By Lee Phillips
You know what’s really erotic? Rapunzel. A girl locked away in a spire, waiting for some sexy young dude to fly in and save her.
Unfortunately, in our case, no one is coming for us. Except maybe Corona. While none of us are actually locked in our house like Rapunzel (knock on wood). We are all waiting for something out of our control. The world has been denied to us and denial is what makes desire, erotic. I like to think of what we and Rapunzel are experiencing as “social-edging.”
During lockdown, most of us are starved not only of sexual touch, but of the facets of our identity that we can not act on. So much of ourselves must be withheld. Just like "real" edging, social edging puts off interaction with others and with people we used to be. Suddenly we are forced to see our lives as a small sliver of what they used to be. But that doesn't have to be a bad thing. Maybe it took this social edging for me to realize: I don’t want to be friends with every single one of the people that I used to be. There are versions of myself made impossible by lockdown, that frankly, I’m ok with cutting out.
While we are trimming our social group and our own identities down to the bare bones, it can feel like we’ve become a blueprint of ourselves. Do we ride out the lockdown like this? Or do we re-invent ourselves? A kind of interior re-design charged with the erotic energy of being denied the reality and identity you once thought was so constant? If lockdown is social rehab, do we finally get clean, or just find new ways to get high?
The thing about edging is that it only works when you do it intentionally. It's the same with social edging and with that interior re-design. Maybe that highly anticipated lockdown release feeling, like we’re running into a field of green grass, will only feel so good if we use this time intentionally, to cultivate a sense of who we want to be, so that when the world is no longer withheld from us, we know ourselves a little better. Looks like I’m getting clean.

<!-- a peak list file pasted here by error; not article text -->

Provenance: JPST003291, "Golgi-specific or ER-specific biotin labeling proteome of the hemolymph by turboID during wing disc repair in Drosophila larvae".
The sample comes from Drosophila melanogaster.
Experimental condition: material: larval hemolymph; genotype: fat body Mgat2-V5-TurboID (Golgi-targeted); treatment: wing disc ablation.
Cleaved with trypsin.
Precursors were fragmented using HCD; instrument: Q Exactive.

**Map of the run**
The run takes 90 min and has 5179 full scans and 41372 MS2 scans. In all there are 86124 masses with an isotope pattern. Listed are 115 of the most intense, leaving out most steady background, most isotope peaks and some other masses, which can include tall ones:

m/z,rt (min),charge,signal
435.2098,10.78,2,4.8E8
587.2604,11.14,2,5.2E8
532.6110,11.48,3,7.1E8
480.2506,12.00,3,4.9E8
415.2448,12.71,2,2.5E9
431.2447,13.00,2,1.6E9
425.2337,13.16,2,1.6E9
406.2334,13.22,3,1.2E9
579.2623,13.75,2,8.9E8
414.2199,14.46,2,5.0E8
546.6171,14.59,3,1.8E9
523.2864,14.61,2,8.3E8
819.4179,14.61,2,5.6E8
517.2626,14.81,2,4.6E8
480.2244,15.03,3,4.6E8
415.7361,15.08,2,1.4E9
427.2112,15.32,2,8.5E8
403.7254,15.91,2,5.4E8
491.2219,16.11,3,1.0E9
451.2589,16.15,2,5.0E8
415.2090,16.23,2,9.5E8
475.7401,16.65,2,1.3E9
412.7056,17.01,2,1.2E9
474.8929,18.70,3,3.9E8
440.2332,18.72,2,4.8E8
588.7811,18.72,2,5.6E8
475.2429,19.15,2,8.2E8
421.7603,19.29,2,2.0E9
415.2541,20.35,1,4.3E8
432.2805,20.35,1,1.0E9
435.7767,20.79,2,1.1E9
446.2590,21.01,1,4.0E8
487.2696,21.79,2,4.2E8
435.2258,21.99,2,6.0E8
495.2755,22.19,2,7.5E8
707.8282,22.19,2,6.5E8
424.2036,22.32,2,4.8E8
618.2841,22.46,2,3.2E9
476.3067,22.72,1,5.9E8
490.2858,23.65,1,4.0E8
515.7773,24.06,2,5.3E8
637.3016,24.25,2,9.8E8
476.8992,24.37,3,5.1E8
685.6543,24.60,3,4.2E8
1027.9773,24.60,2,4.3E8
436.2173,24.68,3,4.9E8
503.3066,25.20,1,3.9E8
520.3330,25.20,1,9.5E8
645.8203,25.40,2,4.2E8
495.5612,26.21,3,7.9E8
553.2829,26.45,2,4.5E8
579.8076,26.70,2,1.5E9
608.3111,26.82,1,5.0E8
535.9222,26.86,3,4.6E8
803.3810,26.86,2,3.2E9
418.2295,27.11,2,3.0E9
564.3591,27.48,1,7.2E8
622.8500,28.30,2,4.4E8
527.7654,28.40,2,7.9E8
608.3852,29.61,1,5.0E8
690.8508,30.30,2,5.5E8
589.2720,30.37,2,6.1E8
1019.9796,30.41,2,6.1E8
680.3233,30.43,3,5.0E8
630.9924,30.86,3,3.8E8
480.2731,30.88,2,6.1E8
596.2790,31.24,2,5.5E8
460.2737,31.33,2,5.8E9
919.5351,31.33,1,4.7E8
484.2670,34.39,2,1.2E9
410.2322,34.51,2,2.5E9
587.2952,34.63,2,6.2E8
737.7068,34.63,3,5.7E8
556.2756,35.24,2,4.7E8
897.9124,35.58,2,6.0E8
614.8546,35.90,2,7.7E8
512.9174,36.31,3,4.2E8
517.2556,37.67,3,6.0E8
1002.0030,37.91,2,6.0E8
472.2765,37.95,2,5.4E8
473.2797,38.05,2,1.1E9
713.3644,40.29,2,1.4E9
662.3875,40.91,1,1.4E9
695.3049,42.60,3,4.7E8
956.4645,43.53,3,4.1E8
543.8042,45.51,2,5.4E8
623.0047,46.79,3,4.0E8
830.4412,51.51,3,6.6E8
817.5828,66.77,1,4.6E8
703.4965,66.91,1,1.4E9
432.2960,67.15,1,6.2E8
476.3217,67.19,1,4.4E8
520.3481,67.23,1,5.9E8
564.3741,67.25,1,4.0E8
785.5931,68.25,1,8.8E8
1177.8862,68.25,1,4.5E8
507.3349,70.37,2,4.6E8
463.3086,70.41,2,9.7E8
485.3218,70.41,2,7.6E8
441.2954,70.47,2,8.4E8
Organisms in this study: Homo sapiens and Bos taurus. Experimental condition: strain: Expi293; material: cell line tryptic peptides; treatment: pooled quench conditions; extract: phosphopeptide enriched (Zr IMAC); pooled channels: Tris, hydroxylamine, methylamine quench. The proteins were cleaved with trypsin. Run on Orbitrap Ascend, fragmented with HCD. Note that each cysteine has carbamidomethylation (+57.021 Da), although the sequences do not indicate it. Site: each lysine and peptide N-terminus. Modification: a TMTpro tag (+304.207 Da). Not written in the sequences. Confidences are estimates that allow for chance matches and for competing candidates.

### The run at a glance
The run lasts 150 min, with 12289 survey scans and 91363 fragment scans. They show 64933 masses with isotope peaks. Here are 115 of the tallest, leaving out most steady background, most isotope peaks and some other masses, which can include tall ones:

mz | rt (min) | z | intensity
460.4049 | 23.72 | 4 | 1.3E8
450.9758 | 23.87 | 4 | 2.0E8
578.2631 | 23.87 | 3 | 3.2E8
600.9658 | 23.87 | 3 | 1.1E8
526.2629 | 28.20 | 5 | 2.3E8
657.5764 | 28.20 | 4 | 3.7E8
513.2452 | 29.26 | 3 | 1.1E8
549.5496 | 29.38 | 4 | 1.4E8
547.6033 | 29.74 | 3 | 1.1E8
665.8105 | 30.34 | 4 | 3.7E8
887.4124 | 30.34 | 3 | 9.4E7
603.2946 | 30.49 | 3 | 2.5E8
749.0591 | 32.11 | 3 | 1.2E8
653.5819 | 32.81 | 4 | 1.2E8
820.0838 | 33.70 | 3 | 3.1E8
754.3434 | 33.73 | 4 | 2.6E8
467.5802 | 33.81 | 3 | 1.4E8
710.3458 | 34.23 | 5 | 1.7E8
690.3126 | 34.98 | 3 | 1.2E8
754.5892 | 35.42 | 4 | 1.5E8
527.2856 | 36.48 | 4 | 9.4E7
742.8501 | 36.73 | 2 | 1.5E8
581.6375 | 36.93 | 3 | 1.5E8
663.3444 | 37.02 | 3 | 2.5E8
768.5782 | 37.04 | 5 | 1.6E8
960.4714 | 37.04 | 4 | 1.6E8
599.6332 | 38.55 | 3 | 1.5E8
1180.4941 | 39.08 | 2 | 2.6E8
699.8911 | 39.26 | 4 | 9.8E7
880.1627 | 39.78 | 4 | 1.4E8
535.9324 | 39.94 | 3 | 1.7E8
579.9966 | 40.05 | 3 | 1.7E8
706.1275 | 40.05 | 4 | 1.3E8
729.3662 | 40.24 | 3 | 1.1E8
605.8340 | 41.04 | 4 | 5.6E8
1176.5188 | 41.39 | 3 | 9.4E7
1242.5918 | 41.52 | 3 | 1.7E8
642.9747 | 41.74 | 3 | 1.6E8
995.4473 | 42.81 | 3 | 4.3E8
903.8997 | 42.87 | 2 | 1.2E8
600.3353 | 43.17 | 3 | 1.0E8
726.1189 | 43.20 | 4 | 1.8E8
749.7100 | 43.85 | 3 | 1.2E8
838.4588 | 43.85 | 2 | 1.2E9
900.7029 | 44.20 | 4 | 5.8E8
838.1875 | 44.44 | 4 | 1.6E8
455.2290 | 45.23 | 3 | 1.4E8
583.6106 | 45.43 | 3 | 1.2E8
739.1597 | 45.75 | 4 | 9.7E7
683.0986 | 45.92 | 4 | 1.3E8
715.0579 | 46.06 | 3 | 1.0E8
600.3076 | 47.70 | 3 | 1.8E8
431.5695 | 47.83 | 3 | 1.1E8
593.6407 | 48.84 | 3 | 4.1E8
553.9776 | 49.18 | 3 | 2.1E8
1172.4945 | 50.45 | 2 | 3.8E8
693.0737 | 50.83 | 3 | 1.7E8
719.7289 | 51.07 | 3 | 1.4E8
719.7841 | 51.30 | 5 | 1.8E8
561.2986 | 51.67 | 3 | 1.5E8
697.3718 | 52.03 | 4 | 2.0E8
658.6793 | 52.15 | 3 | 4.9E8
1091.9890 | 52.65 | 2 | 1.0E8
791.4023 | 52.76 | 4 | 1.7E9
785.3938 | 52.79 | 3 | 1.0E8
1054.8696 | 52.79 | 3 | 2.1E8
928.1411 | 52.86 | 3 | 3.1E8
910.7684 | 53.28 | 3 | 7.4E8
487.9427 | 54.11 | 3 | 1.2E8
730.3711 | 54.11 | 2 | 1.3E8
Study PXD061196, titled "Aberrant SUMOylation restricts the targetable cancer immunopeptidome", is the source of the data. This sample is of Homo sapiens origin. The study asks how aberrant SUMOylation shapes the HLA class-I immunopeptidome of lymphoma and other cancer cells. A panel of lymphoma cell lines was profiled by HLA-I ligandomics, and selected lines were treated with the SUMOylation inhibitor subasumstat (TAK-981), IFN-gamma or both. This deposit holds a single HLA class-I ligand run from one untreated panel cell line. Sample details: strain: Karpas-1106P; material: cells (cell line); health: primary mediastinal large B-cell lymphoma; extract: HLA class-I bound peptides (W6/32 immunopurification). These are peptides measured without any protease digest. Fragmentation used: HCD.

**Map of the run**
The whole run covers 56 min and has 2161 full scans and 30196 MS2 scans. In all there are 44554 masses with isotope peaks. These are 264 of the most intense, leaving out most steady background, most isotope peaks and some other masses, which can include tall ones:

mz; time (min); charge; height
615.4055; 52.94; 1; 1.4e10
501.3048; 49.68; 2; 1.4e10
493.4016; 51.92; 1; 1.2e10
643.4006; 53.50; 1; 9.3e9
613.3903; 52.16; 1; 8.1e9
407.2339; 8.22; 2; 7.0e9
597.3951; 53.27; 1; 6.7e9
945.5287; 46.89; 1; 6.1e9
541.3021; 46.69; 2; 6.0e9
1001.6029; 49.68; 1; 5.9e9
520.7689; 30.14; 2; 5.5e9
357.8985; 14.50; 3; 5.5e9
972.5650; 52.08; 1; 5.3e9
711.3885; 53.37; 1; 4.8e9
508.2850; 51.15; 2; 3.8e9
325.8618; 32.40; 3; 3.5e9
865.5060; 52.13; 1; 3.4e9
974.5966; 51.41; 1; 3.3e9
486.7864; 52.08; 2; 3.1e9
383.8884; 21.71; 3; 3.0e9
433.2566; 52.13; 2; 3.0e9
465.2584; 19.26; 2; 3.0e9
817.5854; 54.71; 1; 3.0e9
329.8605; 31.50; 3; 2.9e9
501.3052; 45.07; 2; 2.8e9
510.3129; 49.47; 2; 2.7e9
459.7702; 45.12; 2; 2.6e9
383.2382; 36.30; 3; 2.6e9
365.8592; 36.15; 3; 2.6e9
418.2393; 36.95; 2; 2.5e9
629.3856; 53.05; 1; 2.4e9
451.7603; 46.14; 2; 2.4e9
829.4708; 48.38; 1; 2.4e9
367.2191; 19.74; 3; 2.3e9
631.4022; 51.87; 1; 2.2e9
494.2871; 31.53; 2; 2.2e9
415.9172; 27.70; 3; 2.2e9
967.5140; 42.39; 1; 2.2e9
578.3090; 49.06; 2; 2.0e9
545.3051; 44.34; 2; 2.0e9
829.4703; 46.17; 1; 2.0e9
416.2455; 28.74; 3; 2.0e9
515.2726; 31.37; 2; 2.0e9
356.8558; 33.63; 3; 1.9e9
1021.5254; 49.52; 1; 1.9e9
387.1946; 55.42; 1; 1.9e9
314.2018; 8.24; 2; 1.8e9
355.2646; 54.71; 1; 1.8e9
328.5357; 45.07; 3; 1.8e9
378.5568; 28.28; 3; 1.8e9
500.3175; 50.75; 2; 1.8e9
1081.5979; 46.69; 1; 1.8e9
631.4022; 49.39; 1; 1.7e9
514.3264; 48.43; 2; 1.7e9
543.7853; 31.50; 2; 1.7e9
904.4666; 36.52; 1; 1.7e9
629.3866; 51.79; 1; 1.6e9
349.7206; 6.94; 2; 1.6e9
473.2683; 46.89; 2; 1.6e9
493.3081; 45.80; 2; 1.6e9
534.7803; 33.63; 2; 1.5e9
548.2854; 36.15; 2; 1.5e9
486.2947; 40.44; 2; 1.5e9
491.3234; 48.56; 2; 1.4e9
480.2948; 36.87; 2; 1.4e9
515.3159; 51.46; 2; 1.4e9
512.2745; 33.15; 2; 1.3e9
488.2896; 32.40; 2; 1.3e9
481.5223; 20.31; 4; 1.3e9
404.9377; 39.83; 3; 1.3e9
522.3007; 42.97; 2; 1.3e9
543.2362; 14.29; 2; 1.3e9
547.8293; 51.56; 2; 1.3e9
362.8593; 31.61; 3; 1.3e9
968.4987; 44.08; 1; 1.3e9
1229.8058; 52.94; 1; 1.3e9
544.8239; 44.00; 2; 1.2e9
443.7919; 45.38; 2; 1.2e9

When I talk about desire, lust and sex seem like such small sounds. Missing a lover seems trivial. All this mess makes you realize: at least they are there to be missed. That’s the thing about edging, it only works when you know something great is coming: that there is someone to be loved, a sleepless city waiting like an empty playground, some resolution to this tingly feeling in our lowest organs. Fear and promise. Fear and anticipation. Fear and hope. As Fitzgerald said to Zelda during his Spanish flu lockdown in 1920, “And yet, amongst the cracked cloud line of an evening’s cast, I focus on a single strain of light, calling me forth to believe in a better morrow.”
"The Hours" is a lockdown diary by Lee Phillips documenting one writers experience navigating the strange new reality with her words. The third entry contemplates the concept of "social edging," and what desire means during a time like this. For more, visit her blog.